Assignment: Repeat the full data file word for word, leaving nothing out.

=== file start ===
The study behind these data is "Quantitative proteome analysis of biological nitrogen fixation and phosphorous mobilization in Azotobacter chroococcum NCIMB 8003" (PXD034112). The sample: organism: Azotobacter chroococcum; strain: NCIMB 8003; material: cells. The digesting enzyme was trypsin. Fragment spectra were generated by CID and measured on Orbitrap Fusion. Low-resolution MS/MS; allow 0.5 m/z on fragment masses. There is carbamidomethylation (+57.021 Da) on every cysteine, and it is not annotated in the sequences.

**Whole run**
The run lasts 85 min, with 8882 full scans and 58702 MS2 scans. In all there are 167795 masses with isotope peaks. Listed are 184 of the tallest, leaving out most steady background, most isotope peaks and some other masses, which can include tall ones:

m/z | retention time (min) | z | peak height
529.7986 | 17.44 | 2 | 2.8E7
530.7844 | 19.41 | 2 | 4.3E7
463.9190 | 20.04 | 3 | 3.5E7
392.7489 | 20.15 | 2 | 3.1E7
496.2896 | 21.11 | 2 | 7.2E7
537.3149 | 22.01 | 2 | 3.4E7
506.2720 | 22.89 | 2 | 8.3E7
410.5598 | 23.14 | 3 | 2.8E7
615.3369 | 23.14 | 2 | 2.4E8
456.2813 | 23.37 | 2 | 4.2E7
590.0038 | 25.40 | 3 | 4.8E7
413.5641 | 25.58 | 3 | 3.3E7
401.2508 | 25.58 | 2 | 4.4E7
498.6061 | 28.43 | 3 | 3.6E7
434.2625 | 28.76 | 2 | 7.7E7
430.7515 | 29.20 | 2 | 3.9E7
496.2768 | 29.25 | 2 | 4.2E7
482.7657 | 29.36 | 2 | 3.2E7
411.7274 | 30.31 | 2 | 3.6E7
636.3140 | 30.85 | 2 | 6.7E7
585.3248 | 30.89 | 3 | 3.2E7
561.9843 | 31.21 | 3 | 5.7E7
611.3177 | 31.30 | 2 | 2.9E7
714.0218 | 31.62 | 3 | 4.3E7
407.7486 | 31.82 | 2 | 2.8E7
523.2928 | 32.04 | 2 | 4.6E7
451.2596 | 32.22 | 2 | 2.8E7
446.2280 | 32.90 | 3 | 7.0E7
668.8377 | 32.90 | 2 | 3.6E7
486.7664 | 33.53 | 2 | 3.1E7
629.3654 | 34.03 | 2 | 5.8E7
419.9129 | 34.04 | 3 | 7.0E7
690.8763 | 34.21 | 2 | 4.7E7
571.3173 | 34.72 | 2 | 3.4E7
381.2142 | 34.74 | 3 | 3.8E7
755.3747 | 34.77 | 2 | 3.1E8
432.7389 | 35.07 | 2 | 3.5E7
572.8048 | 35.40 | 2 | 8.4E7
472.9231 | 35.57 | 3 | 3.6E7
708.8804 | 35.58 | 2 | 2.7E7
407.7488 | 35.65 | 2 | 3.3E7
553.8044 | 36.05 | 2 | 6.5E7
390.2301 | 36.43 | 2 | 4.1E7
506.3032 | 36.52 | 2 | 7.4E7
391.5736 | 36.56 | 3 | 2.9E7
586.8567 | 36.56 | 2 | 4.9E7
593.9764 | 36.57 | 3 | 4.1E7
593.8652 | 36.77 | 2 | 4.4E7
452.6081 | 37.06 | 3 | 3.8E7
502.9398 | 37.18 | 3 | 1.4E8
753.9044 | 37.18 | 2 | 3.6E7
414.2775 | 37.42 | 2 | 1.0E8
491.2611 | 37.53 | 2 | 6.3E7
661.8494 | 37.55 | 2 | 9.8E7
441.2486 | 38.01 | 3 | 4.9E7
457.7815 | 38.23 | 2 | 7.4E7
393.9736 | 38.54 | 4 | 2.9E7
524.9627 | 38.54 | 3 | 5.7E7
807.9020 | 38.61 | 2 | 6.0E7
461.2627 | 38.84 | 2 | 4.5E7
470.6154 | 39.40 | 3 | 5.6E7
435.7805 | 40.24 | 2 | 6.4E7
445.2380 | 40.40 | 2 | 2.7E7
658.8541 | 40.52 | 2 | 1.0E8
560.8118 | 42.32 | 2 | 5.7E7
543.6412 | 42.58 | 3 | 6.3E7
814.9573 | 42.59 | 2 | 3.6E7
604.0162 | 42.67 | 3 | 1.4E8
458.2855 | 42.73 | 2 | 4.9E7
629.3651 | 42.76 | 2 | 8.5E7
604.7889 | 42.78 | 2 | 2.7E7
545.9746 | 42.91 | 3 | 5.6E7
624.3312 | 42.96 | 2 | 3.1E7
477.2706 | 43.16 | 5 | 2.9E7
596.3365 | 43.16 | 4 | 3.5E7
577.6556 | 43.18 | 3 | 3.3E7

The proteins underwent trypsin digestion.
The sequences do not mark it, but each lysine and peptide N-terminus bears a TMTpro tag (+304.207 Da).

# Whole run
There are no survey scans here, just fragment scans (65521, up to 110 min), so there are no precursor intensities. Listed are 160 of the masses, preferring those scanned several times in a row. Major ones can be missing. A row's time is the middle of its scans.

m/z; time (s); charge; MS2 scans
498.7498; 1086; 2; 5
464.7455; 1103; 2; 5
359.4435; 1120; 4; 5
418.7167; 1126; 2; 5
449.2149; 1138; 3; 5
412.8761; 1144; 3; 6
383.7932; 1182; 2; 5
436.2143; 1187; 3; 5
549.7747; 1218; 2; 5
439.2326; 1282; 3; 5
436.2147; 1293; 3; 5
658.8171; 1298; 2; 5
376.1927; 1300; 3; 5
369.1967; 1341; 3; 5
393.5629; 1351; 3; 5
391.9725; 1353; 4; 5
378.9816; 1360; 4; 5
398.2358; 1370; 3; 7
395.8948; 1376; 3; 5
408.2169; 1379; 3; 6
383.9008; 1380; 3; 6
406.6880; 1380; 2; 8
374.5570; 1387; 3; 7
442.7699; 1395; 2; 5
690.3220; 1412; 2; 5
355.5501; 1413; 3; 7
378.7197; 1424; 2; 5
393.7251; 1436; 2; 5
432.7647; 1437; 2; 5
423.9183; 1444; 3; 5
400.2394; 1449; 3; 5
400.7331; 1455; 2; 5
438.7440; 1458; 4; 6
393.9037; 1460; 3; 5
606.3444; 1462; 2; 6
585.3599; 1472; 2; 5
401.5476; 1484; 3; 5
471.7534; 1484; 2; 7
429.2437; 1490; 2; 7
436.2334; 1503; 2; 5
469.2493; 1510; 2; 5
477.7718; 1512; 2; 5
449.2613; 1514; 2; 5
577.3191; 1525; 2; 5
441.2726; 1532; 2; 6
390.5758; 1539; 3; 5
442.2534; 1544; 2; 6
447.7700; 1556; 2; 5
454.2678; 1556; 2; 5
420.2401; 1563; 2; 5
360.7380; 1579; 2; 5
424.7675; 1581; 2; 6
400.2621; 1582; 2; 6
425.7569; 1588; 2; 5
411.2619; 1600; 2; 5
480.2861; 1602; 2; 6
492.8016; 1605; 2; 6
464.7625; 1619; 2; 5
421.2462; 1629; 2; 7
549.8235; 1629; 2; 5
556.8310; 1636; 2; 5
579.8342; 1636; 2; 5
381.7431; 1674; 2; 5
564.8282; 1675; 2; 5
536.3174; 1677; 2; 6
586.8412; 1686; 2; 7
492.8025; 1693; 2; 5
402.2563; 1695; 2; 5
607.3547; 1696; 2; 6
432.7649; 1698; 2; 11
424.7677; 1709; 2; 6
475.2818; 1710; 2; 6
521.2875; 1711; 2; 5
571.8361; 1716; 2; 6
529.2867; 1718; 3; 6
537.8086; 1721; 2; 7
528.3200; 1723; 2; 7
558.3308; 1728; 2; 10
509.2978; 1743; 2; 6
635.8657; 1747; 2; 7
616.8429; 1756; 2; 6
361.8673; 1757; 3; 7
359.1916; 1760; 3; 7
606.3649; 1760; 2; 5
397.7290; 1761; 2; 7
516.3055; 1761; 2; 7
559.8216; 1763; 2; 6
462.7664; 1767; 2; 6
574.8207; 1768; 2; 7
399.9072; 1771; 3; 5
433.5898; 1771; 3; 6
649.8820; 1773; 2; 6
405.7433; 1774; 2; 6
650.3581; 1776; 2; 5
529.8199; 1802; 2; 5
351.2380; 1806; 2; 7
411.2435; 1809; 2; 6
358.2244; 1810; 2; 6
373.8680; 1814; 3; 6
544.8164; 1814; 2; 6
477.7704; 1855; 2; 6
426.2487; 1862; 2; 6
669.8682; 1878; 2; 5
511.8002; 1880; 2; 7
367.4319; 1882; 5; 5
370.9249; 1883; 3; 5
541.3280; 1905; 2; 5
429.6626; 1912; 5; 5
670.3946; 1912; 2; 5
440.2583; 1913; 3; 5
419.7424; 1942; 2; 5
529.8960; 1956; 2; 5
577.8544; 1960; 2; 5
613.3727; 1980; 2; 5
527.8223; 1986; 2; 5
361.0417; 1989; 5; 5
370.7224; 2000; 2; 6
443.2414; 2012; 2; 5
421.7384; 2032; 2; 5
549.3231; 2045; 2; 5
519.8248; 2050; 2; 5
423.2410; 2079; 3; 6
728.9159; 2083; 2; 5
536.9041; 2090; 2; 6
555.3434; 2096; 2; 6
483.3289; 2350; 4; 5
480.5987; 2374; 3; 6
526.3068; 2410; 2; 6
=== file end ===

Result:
The study behind these data is "Quantitative proteome analysis of biological nitrogen fixation and phosphorous mobilization in Azotobacter chroococcum NCIMB 8003" (PXD034112). The sample: organism: Azotobacter chroococcum; strain: NCIMB 8003; material: cells. The digesting enzyme was trypsin. Fragment spectra were generated by CID and measured on Orbitrap Fusion. Low-resolution MS/MS; allow 0.5 m/z on fragment masses. There is carbamidomethylation (+57.021 Da) on every cysteine, and it is not annotated in the sequences.

**Whole run**
The run lasts 85 min, with 8882 full scans and 58702 MS2 scans. In all there are 167795 masses with isotope peaks. Listed are 184 of the tallest, leaving out most steady background, most isotope peaks and some other masses, which can include tall ones:

m/z | retention time (min) | z | peak height
529.7986 | 17.44 | 2 | 2.8E7
530.7844 | 19.41 | 2 | 4.3E7
463.9190 | 20.04 | 3 | 3.5E7
392.7489 | 20.15 | 2 | 3.1E7
496.2896 | 21.11 | 2 | 7.2E7
537.3149 | 22.01 | 2 | 3.4E7
506.2720 | 22.89 | 2 | 8.3E7
410.5598 | 23.14 | 3 | 2.8E7
615.3369 | 23.14 | 2 | 2.4E8
456.2813 | 23.37 | 2 | 4.2E7
590.0038 | 25.40 | 3 | 4.8E7
413.5641 | 25.58 | 3 | 3.3E7
401.2508 | 25.58 | 2 | 4.4E7
498.6061 | 28.43 | 3 | 3.6E7
434.2625 | 28.76 | 2 | 7.7E7
430.7515 | 29.20 | 2 | 3.9E7
496.2768 | 29.25 | 2 | 4.2E7
482.7657 | 29.36 | 2 | 3.2E7
411.7274 | 30.31 | 2 | 3.6E7
636.3140 | 30.85 | 2 | 6.7E7
585.3248 | 30.89 | 3 | 3.2E7
561.9843 | 31.21 | 3 | 5.7E7
611.3177 | 31.30 | 2 | 2.9E7
714.0218 | 31.62 | 3 | 4.3E7
407.7486 | 31.82 | 2 | 2.8E7
523.2928 | 32.04 | 2 | 4.6E7
451.2596 | 32.22 | 2 | 2.8E7
446.2280 | 32.90 | 3 | 7.0E7
668.8377 | 32.90 | 2 | 3.6E7
486.7664 | 33.53 | 2 | 3.1E7
629.3654 | 34.03 | 2 | 5.8E7
419.9129 | 34.04 | 3 | 7.0E7
690.8763 | 34.21 | 2 | 4.7E7
571.3173 | 34.72 | 2 | 3.4E7
381.2142 | 34.74 | 3 | 3.8E7
755.3747 | 34.77 | 2 | 3.1E8
432.7389 | 35.07 | 2 | 3.5E7
572.8048 | 35.40 | 2 | 8.4E7
472.9231 | 35.57 | 3 | 3.6E7
708.8804 | 35.58 | 2 | 2.7E7
407.7488 | 35.65 | 2 | 3.3E7
553.8044 | 36.05 | 2 | 6.5E7
390.2301 | 36.43 | 2 | 4.1E7
506.3032 | 36.52 | 2 | 7.4E7
391.5736 | 36.56 | 3 | 2.9E7
586.8567 | 36.56 | 2 | 4.9E7
593.9764 | 36.57 | 3 | 4.1E7
593.8652 | 36.77 | 2 | 4.4E7
452.6081 | 37.06 | 3 | 3.8E7
502.9398 | 37.18 | 3 | 1.4E8
753.9044 | 37.18 | 2 | 3.6E7
414.2775 | 37.42 | 2 | 1.0E8
491.2611 | 37.53 | 2 | 6.3E7
661.8494 | 37.55 | 2 | 9.8E7
441.2486 | 38.01 | 3 | 4.9E7
457.7815 | 38.23 | 2 | 7.4E7
393.9736 | 38.54 | 4 | 2.9E7
524.9627 | 38.54 | 3 | 5.7E7
807.9020 | 38.61 | 2 | 6.0E7
461.2627 | 38.84 | 2 | 4.5E7
470.6154 | 39.40 | 3 | 5.6E7
435.7805 | 40.24 | 2 | 6.4E7
445.2380 | 40.40 | 2 | 2.7E7
658.8541 | 40.52 | 2 | 1.0E8
560.8118 | 42.32 | 2 | 5.7E7
543.6412 | 42.58 | 3 | 6.3E7
814.9573 | 42.59 | 2 | 3.6E7
604.0162 | 42.67 | 3 | 1.4E8
458.2855 | 42.73 | 2 | 4.9E7
629.3651 | 42.76 | 2 | 8.5E7
604.7889 | 42.78 | 2 | 2.7E7
545.9746 | 42.91 | 3 | 5.6E7
624.3312 | 42.96 | 2 | 3.1E7
477.2706 | 43.16 | 5 | 2.9E7
596.3365 | 43.16 | 4 | 3.5E7
577.6556 | 43.18 | 3 | 3.3E7

The proteins underwent trypsin digestion.
The sequences do not mark it, but each lysine and peptide N-terminus bears a TMTpro tag (+304.207 Da).

# Whole run
There are no survey scans here, just fragment scans (65521, up to 110 min), so there are no precursor intensities. Listed are 160 of the masses, preferring those scanned several times in a row. Major ones can be missing. A row's time is the middle of its scans.

m/z; time (s); charge; MS2 scans
498.7498; 1086; 2; 5
464.7455; 1103; 2; 5
359.4435; 1120; 4; 5
418.7167; 1126; 2; 5
449.2149; 1138; 3; 5
412.8761; 1144; 3; 6
383.7932; 1182; 2; 5
436.2143; 1187; 3; 5
549.7747; 1218; 2; 5
439.2326; 1282; 3; 5
436.2147; 1293; 3; 5
658.8171; 1298; 2; 5
376.1927; 1300; 3; 5
369.1967; 1341; 3; 5
393.5629; 1351; 3; 5
391.9725; 1353; 4; 5
378.9816; 1360; 4; 5
398.2358; 1370; 3; 7
395.8948; 1376; 3; 5
408.2169; 1379; 3; 6
383.9008; 1380; 3; 6
406.6880; 1380; 2; 8
374.5570; 1387; 3; 7
442.7699; 1395; 2; 5
690.3220; 1412; 2; 5
355.5501; 1413; 3; 7
378.7197; 1424; 2; 5
393.7251; 1436; 2; 5
432.7647; 1437; 2; 5
423.9183; 1444; 3; 5
400.2394; 1449; 3; 5
400.7331; 1455; 2; 5
438.7440; 1458; 4; 6
393.9037; 1460; 3; 5
606.3444; 1462; 2; 6
585.3599; 1472; 2; 5
401.5476; 1484; 3; 5
471.7534; 1484; 2; 7
429.2437; 1490; 2; 7
436.2334; 1503; 2; 5
469.2493; 1510; 2; 5
477.7718; 1512; 2; 5
449.2613; 1514; 2; 5
577.3191; 1525; 2; 5
441.2726; 1532; 2; 6
390.5758; 1539; 3; 5
442.2534; 1544; 2; 6
447.7700; 1556; 2; 5
454.2678; 1556; 2; 5
420.2401; 1563; 2; 5
360.7380; 1579; 2; 5
424.7675; 1581; 2; 6
400.2621; 1582; 2; 6
425.7569; 1588; 2; 5
411.2619; 1600; 2; 5
480.2861; 1602; 2; 6
492.8016; 1605; 2; 6
464.7625; 1619; 2; 5
421.2462; 1629; 2; 7
549.8235; 1629; 2; 5
556.8310; 1636; 2; 5
579.8342; 1636; 2; 5
381.7431; 1674; 2; 5
564.8282; 1675; 2; 5
536.3174; 1677; 2; 6
586.8412; 1686; 2; 7
492.8025; 1693; 2; 5
402.2563; 1695; 2; 5
607.3547; 1696; 2; 6
432.7649; 1698; 2; 11
424.7677; 1709; 2; 6
475.2818; 1710; 2; 6
521.2875; 1711; 2; 5
571.8361; 1716; 2; 6
529.2867; 1718; 3; 6
537.8086; 1721; 2; 7
528.3200; 1723; 2; 7
558.3308; 1728; 2; 10
509.2978; 1743; 2; 6
635.8657; 1747; 2; 7
616.8429; 1756; 2; 6
361.8673; 1757; 3; 7
359.1916; 1760; 3; 7
606.3649; 1760; 2; 5
397.7290; 1761; 2; 7
516.3055; 1761; 2; 7
559.8216; 1763; 2; 6
462.7664; 1767; 2; 6
574.8207; 1768; 2; 7
399.9072; 1771; 3; 5
433.5898; 1771; 3; 6
649.8820; 1773; 2; 6
405.7433; 1774; 2; 6
650.3581; 1776; 2; 5
529.8199; 1802; 2; 5
351.2380; 1806; 2; 7
411.2435; 1809; 2; 6
358.2244; 1810; 2; 6
373.8680; 1814; 3; 6
544.8164; 1814; 2; 6
477.7704; 1855; 2; 6
426.2487; 1862; 2; 6
669.8682; 1878; 2; 5
511.8002; 1880; 2; 7
367.4319; 1882; 5; 5
370.9249; 1883; 3; 5
541.3280; 1905; 2; 5
429.6626; 1912; 5; 5
670.3946; 1912; 2; 5
440.2583; 1913; 3; 5
419.7424; 1942; 2; 5
529.8960; 1956; 2; 5
577.8544; 1960; 2; 5
613.3727; 1980; 2; 5
527.8223; 1986; 2; 5
361.0417; 1989; 5; 5
370.7224; 2000; 2; 6
443.2414; 2012; 2; 5
421.7384; 2032; 2; 5
549.3231; 2045; 2; 5
519.8248; 2050; 2; 5
423.2410; 2079; 3; 6
728.9159; 2083; 2; 5
536.9041; 2090; 2; 6
555.3434; 2096; 2; 6
483.3289; 2350; 4; 5
480.5987; 2374; 3; 6
526.3068; 2410; 2; 6